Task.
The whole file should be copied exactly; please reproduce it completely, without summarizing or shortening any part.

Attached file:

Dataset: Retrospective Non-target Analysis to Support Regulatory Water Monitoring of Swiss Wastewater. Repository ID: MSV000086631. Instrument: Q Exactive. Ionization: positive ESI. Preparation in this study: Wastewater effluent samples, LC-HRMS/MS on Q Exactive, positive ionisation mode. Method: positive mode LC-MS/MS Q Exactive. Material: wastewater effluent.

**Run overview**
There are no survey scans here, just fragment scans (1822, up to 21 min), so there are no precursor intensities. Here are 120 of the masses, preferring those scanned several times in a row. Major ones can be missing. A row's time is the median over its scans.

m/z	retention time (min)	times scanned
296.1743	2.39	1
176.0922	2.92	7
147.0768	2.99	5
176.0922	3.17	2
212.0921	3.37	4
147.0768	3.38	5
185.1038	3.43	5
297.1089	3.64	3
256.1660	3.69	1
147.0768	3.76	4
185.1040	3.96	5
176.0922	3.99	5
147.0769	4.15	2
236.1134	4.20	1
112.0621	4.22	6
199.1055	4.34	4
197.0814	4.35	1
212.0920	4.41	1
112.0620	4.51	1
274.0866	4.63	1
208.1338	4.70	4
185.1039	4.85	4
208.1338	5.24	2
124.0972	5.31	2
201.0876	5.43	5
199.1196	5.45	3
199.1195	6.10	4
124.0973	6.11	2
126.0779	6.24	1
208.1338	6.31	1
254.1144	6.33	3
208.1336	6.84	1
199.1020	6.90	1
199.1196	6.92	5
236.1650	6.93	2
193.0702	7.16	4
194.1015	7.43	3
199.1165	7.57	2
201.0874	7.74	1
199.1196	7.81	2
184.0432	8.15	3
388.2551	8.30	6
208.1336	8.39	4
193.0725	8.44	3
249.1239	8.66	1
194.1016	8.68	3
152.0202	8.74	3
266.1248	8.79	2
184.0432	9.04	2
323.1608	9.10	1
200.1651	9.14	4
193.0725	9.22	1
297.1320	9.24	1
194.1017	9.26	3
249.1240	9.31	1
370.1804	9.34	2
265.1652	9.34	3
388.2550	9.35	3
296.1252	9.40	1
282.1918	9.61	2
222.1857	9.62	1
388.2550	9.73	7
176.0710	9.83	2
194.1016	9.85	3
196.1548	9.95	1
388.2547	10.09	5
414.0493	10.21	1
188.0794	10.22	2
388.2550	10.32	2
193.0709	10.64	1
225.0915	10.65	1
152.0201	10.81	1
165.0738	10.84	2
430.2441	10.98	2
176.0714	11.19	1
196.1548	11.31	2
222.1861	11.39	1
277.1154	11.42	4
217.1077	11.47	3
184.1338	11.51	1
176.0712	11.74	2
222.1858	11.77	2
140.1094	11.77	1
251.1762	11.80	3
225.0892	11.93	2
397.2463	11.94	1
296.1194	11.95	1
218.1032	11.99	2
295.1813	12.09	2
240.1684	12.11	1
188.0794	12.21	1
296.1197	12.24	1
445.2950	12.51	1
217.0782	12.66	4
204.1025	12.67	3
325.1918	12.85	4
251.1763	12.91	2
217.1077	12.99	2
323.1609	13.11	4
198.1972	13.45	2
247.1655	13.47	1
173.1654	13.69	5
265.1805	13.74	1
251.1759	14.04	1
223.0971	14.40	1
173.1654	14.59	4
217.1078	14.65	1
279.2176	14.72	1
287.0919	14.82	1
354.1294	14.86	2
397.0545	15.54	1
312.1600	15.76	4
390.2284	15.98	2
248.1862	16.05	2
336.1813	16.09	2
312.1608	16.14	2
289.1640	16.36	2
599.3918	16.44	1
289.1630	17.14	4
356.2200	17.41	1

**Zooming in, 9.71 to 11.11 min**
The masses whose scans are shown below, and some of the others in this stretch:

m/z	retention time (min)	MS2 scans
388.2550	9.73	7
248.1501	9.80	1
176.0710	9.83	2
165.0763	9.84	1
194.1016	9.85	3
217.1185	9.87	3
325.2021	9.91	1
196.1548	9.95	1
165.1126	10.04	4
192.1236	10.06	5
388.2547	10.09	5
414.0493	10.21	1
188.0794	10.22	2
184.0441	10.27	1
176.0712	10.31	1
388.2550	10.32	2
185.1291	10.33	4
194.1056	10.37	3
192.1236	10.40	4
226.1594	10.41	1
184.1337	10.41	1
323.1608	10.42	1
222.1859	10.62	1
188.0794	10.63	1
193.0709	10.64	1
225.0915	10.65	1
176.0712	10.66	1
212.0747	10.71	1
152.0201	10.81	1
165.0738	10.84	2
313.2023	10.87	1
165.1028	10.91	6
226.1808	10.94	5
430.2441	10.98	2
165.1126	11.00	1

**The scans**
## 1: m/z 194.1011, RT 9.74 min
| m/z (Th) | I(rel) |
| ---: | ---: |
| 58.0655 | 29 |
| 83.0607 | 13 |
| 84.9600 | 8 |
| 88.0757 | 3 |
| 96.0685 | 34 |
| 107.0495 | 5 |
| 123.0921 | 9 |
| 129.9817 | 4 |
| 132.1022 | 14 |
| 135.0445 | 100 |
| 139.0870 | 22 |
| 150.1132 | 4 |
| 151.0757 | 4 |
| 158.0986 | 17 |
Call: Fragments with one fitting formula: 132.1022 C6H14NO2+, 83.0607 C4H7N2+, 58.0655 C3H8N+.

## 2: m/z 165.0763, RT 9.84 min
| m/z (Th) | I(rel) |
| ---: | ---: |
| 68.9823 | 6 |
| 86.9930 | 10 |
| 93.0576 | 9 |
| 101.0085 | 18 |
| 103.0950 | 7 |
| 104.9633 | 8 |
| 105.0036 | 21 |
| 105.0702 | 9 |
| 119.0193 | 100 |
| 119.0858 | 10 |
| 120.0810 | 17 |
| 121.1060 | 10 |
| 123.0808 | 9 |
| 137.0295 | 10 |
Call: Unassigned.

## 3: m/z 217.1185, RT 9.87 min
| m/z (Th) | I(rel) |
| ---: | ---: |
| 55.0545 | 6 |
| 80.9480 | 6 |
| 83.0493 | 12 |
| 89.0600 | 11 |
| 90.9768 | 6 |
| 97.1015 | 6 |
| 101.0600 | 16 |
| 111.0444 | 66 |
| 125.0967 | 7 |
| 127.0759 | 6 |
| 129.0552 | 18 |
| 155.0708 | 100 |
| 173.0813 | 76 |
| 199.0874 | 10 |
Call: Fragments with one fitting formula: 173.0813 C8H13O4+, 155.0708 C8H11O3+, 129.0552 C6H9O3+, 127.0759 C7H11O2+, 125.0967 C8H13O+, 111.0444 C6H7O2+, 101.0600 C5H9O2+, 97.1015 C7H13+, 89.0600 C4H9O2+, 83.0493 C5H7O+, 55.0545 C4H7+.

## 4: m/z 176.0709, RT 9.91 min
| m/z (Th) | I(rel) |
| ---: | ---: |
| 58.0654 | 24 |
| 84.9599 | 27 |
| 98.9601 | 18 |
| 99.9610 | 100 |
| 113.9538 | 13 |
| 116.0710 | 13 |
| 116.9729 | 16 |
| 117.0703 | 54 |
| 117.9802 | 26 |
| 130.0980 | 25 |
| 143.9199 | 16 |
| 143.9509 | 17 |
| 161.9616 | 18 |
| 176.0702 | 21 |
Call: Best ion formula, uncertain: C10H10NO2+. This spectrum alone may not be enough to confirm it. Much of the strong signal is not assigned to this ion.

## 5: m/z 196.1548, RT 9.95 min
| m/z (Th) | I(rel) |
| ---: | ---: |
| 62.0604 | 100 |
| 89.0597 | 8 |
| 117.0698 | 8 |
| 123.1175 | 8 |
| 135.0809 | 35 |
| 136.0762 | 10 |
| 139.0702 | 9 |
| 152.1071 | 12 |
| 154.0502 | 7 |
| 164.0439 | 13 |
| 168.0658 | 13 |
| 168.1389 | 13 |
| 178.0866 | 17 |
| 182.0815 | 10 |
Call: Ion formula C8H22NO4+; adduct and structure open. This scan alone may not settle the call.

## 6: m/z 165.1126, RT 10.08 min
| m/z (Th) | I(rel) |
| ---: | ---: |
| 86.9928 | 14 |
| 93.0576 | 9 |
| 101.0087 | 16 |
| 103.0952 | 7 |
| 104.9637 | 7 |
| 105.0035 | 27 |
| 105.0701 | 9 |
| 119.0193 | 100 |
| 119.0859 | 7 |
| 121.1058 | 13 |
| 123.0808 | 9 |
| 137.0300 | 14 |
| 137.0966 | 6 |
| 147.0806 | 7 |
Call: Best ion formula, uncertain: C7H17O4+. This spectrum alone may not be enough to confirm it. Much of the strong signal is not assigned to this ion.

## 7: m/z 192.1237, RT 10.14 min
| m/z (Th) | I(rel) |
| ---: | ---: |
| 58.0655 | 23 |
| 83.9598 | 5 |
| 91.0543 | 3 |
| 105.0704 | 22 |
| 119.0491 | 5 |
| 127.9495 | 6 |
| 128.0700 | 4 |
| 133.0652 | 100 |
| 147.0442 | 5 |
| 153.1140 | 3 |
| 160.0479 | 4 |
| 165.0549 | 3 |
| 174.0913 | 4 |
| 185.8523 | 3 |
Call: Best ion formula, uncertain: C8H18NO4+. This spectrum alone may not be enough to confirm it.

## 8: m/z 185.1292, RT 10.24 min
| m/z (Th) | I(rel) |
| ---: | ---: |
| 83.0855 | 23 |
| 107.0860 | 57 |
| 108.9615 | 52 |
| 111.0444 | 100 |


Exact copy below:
Dataset: Retrospective Non-target Analysis to Support Regulatory Water Monitoring of Swiss Wastewater. Repository ID: MSV000086631. Instrument: Q Exactive. Ionization: positive ESI. Preparation in this study: Wastewater effluent samples, LC-HRMS/MS on Q Exactive, positive ionisation mode. Method: positive mode LC-MS/MS Q Exactive. Material: wastewater effluent.

**Run overview**
There are no survey scans here, just fragment scans (1822, up to 21 min), so there are no precursor intensities. Here are 120 of the masses, preferring those scanned several times in a row. Major ones can be missing. A row's time is the median over its scans.

m/z	retention time (min)	times scanned
296.1743	2.39	1
176.0922	2.92	7
147.0768	2.99	5
176.0922	3.17	2
212.0921	3.37	4
147.0768	3.38	5
185.1038	3.43	5
297.1089	3.64	3
256.1660	3.69	1
147.0768	3.76	4
185.1040	3.96	5
176.0922	3.99	5
147.0769	4.15	2
236.1134	4.20	1
112.0621	4.22	6
199.1055	4.34	4
197.0814	4.35	1
212.0920	4.41	1
112.0620	4.51	1
274.0866	4.63	1
208.1338	4.70	4
185.1039	4.85	4
208.1338	5.24	2
124.0972	5.31	2
201.0876	5.43	5
199.1196	5.45	3
199.1195	6.10	4
124.0973	6.11	2
126.0779	6.24	1
208.1338	6.31	1
254.1144	6.33	3
208.1336	6.84	1
199.1020	6.90	1
199.1196	6.92	5
236.1650	6.93	2
193.0702	7.16	4
194.1015	7.43	3
199.1165	7.57	2
201.0874	7.74	1
199.1196	7.81	2
184.0432	8.15	3
388.2551	8.30	6
208.1336	8.39	4
193.0725	8.44	3
249.1239	8.66	1
194.1016	8.68	3
152.0202	8.74	3
266.1248	8.79	2
184.0432	9.04	2
323.1608	9.10	1
200.1651	9.14	4
193.0725	9.22	1
297.1320	9.24	1
194.1017	9.26	3
249.1240	9.31	1
370.1804	9.34	2
265.1652	9.34	3
388.2550	9.35	3
296.1252	9.40	1
282.1918	9.61	2
222.1857	9.62	1
388.2550	9.73	7
176.0710	9.83	2
194.1016	9.85	3
196.1548	9.95	1
388.2547	10.09	5
414.0493	10.21	1
188.0794	10.22	2
388.2550	10.32	2
193.0709	10.64	1
225.0915	10.65	1
152.0201	10.81	1
165.0738	10.84	2
430.2441	10.98	2
176.0714	11.19	1
196.1548	11.31	2
222.1861	11.39	1
277.1154	11.42	4
217.1077	11.47	3
184.1338	11.51	1
176.0712	11.74	2
222.1858	11.77	2
140.1094	11.77	1
251.1762	11.80	3
225.0892	11.93	2
397.2463	11.94	1
296.1194	11.95	1
218.1032	11.99	2
295.1813	12.09	2
240.1684	12.11	1
188.0794	12.21	1
296.1197	12.24	1
445.2950	12.51	1
217.0782	12.66	4
204.1025	12.67	3
325.1918	12.85	4
251.1763	12.91	2
217.1077	12.99	2
323.1609	13.11	4
198.1972	13.45	2
247.1655	13.47	1
173.1654	13.69	5
265.1805	13.74	1
251.1759	14.04	1
223.0971	14.40	1
173.1654	14.59	4
217.1078	14.65	1
279.2176	14.72	1
287.0919	14.82	1
354.1294	14.86	2
397.0545	15.54	1
312.1600	15.76	4
390.2284	15.98	2
248.1862	16.05	2
336.1813	16.09	2
312.1608	16.14	2
289.1640	16.36	2
599.3918	16.44	1
289.1630	17.14	4
356.2200	17.41	1

**Zooming in, 9.71 to 11.11 min**
The masses whose scans are shown below, and some of the others in this stretch:

m/z	retention time (min)	MS2 scans
388.2550	9.73	7
248.1501	9.80	1
176.0710	9.83	2
165.0763	9.84	1
194.1016	9.85	3
217.1185	9.87	3
325.2021	9.91	1
196.1548	9.95	1
165.1126	10.04	4
192.1236	10.06	5
388.2547	10.09	5
414.0493	10.21	1
188.0794	10.22	2
184.0441	10.27	1
176.0712	10.31	1
388.2550	10.32	2
185.1291	10.33	4
194.1056	10.37	3
192.1236	10.40	4
226.1594	10.41	1
184.1337	10.41	1
323.1608	10.42	1
222.1859	10.62	1
188.0794	10.63	1
193.0709	10.64	1
225.0915	10.65	1
176.0712	10.66	1
212.0747	10.71	1
152.0201	10.81	1
165.0738	10.84	2
313.2023	10.87	1
165.1028	10.91	6
226.1808	10.94	5
430.2441	10.98	2
165.1126	11.00	1

**The scans**
## 1: m/z 194.1011, RT 9.74 min
| m/z (Th) | I(rel) |
| ---: | ---: |
| 58.0655 | 29 |
| 83.0607 | 13 |
| 84.9600 | 8 |
| 88.0757 | 3 |
| 96.0685 | 34 |
| 107.0495 | 5 |
| 123.0921 | 9 |
| 129.9817 | 4 |
| 132.1022 | 14 |
| 135.0445 | 100 |
| 139.0870 | 22 |
| 150.1132 | 4 |
| 151.0757 | 4 |
| 158.0986 | 17 |
Call: Fragments with one fitting formula: 132.1022 C6H14NO2+, 83.0607 C4H7N2+, 58.0655 C3H8N+.

## 2: m/z 165.0763, RT 9.84 min
| m/z (Th) | I(rel) |
| ---: | ---: |
| 68.9823 | 6 |
| 86.9930 | 10 |
| 93.0576 | 9 |
| 101.0085 | 18 |
| 103.0950 | 7 |
| 104.9633 | 8 |
| 105.0036 | 21 |
| 105.0702 | 9 |
| 119.0193 | 100 |
| 119.0858 | 10 |
| 120.0810 | 17 |
| 121.1060 | 10 |
| 123.0808 | 9 |
| 137.0295 | 10 |
Call: Unassigned.

## 3: m/z 217.1185, RT 9.87 min
| m/z (Th) | I(rel) |
| ---: | ---: |
| 55.0545 | 6 |
| 80.9480 | 6 |
| 83.0493 | 12 |
| 89.0600 | 11 |
| 90.9768 | 6 |
| 97.1015 | 6 |
| 101.0600 | 16 |
| 111.0444 | 66 |
| 125.0967 | 7 |
| 127.0759 | 6 |
| 129.0552 | 18 |
| 155.0708 | 100 |
| 173.0813 | 76 |
| 199.0874 | 10 |
Call: Fragments with one fitting formula: 173.0813 C8H13O4+, 155.0708 C8H11O3+, 129.0552 C6H9O3+, 127.0759 C7H11O2+, 125.0967 C8H13O+, 111.0444 C6H7O2+, 101.0600 C5H9O2+, 97.1015 C7H13+, 89.0600 C4H9O2+, 83.0493 C5H7O+, 55.0545 C4H7+.

## 4: m/z 176.0709, RT 9.91 min
| m/z (Th) | I(rel) |
| ---: | ---: |
| 58.0654 | 24 |
| 84.9599 | 27 |
| 98.9601 | 18 |
| 99.9610 | 100 |
| 113.9538 | 13 |
| 116.0710 | 13 |
| 116.9729 | 16 |
| 117.0703 | 54 |
| 117.9802 | 26 |
| 130.0980 | 25 |
| 143.9199 | 16 |
| 143.9509 | 17 |
| 161.9616 | 18 |
| 176.0702 | 21 |
Call: Best ion formula, uncertain: C10H10NO2+. This spectrum alone may not be enough to confirm it. Much of the strong signal is not assigned to this ion.

## 5: m/z 196.1548, RT 9.95 min
| m/z (Th) | I(rel) |
| ---: | ---: |
| 62.0604 | 100 |
| 89.0597 | 8 |
| 117.0698 | 8 |
| 123.1175 | 8 |
| 135.0809 | 35 |
| 136.0762 | 10 |
| 139.0702 | 9 |
| 152.1071 | 12 |
| 154.0502 | 7 |
| 164.0439 | 13 |
| 168.0658 | 13 |
| 168.1389 | 13 |
| 178.0866 | 17 |
| 182.0815 | 10 |
Call: Ion formula C8H22NO4+; adduct and structure open. This scan alone may not settle the call.

## 6: m/z 165.1126, RT 10.08 min
| m/z (Th) | I(rel) |
| ---: | ---: |
| 86.9928 | 14 |
| 93.0576 | 9 |
| 101.0087 | 16 |
| 103.0952 | 7 |
| 104.9637 | 7 |
| 105.0035 | 27 |
| 105.0701 | 9 |
| 119.0193 | 100 |
| 119.0859 | 7 |
| 121.1058 | 13 |
| 123.0808 | 9 |
| 137.0300 | 14 |
| 137.0966 | 6 |
| 147.0806 | 7 |
Call: Best ion formula, uncertain: C7H17O4+. This spectrum alone may not be enough to confirm it. Much of the strong signal is not assigned to this ion.

## 7: m/z 192.1237, RT 10.14 min
| m/z (Th) | I(rel) |
| ---: | ---: |
| 58.0655 | 23 |
| 83.9598 | 5 |
| 91.0543 | 3 |
| 105.0704 | 22 |
| 119.0491 | 5 |
| 127.9495 | 6 |
| 128.0700 | 4 |
| 133.0652 | 100 |
| 147.0442 | 5 |
| 153.1140 | 3 |
| 160.0479 | 4 |
| 165.0549 | 3 |
| 174.0913 | 4 |
| 185.8523 | 3 |
Call: Best ion formula, uncertain: C8H18NO4+. This spectrum alone may not be enough to confirm it.

## 8: m/z 185.1292, RT 10.24 min
| m/z (Th) | I(rel) |
| ---: | ---: |
| 83.0855 | 23 |
| 107.0860 | 57 |
| 108.9615 | 52 |
| 111.0444 | 100 |